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How to stay on task when Working From Home

Post date: 
25 March 2020
Category: 
Health & Wellbeing

With the full impact of the COVID-19 pandemic becoming more apparent, our lives have changed considerably in response.  The world of work will be changing fundamentally for most of us as well.  To avoid being exposed to the virus, many of us are now working from home.  While on the face of it, this appears to be a rather attractive solution.  However, working from home presents a range of challenges to face and overcome, not least of all is the siren call of your, now, well-stocked fridge and pantry.   

The first thing you will have to consider: is it practical to work from home?  If you can do your job remotely is your home environment set up for doing so?  Will you be distracted?  Are there other members of the family you need to consider before settling in for a period of isolated industry?  Having decided that, yes, you have space and privacy, as well as the required IT and telecoms connectivity, you settle in for your first day working from home.    

Having enjoyed a luxurious extra 20 minutes in bed (no commute!), with coffee-in-hand, you fire up your laptop to start your day.  Umm, not in your pyjamas and dressing gown you won’t.  You are now at work and body and mind must be focused.  Start your day as if you were physically going to work.  State of mind is very important, and you must act, dress, and think as if you are at work. What you are doing is setting boundaries - what it means to be working or not working at home.  As well as a mental boundary, there must also be a physical boundary, family and friends must respect this as well.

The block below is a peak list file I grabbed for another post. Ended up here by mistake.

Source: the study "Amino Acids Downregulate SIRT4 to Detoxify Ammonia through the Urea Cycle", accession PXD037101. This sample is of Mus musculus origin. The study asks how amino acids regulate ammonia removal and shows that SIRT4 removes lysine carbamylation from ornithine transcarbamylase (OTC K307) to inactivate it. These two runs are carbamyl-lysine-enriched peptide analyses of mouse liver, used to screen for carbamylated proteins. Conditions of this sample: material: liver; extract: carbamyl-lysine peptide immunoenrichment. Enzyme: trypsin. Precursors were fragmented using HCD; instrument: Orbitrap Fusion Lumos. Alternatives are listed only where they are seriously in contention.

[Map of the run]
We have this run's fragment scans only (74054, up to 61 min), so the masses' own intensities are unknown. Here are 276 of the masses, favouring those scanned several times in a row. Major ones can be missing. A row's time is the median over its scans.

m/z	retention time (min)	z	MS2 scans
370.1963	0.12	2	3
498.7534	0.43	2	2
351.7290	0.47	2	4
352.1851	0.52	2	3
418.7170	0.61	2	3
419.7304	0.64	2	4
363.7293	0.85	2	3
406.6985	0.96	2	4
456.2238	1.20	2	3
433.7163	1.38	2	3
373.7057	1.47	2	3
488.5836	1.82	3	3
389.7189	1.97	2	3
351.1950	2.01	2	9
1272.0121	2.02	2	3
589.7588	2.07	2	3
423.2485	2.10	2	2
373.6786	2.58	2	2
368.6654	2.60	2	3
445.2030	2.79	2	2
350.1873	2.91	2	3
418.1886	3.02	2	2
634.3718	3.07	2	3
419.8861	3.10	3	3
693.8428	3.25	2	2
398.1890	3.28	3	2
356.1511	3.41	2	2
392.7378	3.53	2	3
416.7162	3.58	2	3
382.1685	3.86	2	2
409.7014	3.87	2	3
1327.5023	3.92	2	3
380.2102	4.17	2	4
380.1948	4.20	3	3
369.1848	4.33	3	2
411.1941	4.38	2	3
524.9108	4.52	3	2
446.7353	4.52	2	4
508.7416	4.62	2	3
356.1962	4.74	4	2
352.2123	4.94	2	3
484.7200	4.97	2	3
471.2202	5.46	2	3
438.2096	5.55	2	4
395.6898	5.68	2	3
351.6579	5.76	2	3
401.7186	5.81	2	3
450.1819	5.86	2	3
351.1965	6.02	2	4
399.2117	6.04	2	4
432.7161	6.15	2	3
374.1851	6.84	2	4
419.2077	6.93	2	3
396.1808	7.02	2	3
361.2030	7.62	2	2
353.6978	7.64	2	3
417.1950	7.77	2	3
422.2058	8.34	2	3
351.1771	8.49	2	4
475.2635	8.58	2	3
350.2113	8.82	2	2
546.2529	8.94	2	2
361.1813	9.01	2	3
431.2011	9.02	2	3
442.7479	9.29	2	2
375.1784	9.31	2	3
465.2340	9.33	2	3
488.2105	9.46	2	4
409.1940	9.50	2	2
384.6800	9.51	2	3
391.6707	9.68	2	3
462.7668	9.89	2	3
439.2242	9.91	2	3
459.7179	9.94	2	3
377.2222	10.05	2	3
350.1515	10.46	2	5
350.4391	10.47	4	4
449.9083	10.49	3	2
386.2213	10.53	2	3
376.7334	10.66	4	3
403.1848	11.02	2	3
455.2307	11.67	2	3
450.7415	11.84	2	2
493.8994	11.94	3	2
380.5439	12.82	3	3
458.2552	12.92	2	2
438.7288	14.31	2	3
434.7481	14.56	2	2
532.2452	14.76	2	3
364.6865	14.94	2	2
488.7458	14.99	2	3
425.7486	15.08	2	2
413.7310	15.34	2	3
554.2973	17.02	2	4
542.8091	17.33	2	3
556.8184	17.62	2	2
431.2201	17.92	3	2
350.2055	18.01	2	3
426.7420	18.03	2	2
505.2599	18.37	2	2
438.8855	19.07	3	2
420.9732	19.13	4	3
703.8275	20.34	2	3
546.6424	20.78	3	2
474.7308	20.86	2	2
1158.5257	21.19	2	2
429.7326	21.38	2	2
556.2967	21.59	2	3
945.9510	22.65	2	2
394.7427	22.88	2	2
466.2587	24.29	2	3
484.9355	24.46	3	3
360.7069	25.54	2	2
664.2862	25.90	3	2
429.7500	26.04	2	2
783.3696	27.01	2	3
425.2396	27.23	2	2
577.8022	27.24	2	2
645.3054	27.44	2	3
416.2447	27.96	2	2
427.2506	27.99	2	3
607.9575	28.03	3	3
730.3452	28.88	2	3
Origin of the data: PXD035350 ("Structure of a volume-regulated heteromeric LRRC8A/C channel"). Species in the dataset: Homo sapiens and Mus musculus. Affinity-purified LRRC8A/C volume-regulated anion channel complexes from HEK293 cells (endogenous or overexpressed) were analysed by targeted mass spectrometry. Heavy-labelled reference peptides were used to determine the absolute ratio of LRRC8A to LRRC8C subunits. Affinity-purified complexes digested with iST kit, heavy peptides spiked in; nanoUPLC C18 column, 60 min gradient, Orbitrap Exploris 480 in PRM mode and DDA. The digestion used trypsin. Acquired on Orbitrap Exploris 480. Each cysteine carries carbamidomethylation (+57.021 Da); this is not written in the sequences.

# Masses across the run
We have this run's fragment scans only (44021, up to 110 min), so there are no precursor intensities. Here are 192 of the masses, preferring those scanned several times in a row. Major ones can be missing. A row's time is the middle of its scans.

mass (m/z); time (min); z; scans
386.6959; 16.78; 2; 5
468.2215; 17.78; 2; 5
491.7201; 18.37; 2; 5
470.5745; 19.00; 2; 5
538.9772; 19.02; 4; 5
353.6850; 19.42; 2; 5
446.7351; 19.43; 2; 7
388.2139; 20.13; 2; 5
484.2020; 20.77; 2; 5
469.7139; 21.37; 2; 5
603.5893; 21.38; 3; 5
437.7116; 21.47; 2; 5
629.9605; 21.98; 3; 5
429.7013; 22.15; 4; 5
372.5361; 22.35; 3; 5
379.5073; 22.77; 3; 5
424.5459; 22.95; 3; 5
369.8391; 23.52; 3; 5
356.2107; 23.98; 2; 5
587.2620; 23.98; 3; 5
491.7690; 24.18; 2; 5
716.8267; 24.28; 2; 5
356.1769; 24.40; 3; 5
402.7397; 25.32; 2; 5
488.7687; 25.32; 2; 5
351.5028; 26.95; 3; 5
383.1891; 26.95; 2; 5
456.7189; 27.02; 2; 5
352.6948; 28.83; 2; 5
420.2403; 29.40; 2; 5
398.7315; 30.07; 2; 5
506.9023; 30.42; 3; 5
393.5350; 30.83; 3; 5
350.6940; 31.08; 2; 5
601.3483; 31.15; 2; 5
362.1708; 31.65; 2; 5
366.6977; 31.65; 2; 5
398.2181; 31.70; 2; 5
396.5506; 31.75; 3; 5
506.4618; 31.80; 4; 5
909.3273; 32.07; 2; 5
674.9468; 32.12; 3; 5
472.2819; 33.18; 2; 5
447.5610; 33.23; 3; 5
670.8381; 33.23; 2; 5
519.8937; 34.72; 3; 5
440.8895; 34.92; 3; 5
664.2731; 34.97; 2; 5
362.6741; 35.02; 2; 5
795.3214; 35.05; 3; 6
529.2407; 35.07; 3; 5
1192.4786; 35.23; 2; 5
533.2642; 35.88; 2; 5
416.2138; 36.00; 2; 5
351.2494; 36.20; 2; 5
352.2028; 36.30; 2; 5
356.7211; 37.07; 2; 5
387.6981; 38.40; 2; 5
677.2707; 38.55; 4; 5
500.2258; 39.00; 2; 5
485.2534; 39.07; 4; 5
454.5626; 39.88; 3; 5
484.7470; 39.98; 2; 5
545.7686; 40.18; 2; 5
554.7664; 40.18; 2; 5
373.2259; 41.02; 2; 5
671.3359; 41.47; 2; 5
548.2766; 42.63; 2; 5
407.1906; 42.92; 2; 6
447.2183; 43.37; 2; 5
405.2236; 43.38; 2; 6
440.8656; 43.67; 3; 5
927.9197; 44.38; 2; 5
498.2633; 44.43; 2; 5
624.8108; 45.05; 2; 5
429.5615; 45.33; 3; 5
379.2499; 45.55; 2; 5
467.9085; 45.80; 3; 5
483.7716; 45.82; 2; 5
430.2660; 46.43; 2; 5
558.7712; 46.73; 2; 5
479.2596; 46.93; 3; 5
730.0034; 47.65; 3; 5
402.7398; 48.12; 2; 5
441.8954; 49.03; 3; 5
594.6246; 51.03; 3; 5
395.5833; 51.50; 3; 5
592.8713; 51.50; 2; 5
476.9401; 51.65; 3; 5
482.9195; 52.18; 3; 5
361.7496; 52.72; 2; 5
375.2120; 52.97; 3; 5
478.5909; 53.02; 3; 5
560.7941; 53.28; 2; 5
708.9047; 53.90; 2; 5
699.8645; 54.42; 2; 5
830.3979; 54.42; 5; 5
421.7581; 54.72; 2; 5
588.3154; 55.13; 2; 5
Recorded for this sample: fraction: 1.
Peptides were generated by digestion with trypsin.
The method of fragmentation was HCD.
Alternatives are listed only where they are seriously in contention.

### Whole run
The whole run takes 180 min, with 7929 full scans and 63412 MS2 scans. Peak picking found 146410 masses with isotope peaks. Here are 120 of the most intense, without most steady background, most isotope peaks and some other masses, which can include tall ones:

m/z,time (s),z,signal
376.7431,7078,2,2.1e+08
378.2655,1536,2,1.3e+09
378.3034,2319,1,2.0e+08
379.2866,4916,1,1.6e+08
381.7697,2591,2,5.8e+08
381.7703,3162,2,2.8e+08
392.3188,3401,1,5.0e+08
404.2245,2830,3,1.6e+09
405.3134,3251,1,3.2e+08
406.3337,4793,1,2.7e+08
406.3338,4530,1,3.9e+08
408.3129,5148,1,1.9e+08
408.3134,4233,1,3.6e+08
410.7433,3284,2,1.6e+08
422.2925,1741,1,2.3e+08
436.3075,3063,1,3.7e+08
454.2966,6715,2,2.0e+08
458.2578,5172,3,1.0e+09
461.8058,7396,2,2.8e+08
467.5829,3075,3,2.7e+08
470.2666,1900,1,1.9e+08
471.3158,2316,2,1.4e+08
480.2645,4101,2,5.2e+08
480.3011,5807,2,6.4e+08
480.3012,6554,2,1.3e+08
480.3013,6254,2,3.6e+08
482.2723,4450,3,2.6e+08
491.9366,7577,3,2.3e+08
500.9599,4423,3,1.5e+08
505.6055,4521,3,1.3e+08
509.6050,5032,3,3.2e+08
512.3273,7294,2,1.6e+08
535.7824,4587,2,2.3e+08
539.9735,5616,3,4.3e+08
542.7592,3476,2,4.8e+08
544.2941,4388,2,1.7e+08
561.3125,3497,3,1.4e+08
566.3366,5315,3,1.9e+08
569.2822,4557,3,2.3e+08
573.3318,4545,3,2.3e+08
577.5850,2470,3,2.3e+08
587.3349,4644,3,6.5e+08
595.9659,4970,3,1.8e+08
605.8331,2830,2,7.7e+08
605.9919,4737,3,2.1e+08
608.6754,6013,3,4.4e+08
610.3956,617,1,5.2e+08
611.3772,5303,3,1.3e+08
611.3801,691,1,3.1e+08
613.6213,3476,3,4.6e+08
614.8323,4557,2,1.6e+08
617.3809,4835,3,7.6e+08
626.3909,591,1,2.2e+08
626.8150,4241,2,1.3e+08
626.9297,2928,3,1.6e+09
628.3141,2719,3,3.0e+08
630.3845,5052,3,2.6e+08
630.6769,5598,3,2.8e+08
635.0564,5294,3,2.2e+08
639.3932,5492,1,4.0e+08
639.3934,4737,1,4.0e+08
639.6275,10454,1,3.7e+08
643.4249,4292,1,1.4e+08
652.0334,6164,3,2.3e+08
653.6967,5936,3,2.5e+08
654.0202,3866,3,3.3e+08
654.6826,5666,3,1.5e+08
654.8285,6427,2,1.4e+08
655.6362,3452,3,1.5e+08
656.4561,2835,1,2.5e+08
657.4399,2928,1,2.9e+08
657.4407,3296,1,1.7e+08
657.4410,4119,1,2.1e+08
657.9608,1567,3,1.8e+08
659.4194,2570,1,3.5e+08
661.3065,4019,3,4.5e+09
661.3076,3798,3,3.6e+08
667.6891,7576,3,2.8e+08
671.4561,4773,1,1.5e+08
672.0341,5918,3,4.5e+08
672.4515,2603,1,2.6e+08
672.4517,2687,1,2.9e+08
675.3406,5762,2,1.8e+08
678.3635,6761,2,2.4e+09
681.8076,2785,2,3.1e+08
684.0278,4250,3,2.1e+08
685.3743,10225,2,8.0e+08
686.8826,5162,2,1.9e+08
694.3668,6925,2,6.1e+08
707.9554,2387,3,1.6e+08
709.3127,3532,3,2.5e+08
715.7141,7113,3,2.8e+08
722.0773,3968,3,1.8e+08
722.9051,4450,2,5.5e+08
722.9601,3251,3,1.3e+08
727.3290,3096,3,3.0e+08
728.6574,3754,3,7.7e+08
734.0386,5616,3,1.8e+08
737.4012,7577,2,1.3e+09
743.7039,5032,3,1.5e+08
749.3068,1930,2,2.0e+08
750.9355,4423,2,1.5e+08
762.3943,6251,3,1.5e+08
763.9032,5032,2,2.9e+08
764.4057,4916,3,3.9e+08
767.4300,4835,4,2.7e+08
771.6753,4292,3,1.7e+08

Apart from your work environment and attitude, you must consider your day, or rather its structure.  Without the cues we get from our colleagues in the office isolation may leave us a little rudderless.  Each day put together a schedule and, unless priorities change, stick to it.  Review and revise as you go.  Plan for regular catchups with colleagues. There are many voice or video-based options to do this, so agree on a solution that works for the team (and if video conferencing, make sure you are presentable, and that whatever is behind you while you are dans conference is presentable too).  Maintain connections with your colleagues and clients – it makes a world of difference to your mental well-being and productivity.

As well as mental well-being, your physical well-being is paramount.  Ensure that you take regular breaks and move around; a walk around the block with the dogs, or some stretching, yoga, and so on, will help immensely.  These activities will also add structure to your day.  Allow yourself time for the water-cooler stuff as well.  Take non-work calls if you must but, again, be aware of the boundaries. 

It will take time to adapt and to be comfortable in the home environment, and you will no doubt have your own non-negotiables around working from home.  Settle on what is best for you and what makes you most productive. 

Key Takeaways:

  • Set aside a dedicated area for work
  • Ensure you have the tools and connectivity to do your work
  • Ensure you are mentally and physically in the work “zone”
  • Look after your physical and mental state, structure your day to take these into account
  • Adapt and refine as you go, there are no hard and fast rules for WFH
  • Get a padlock for both the fridge and pantry!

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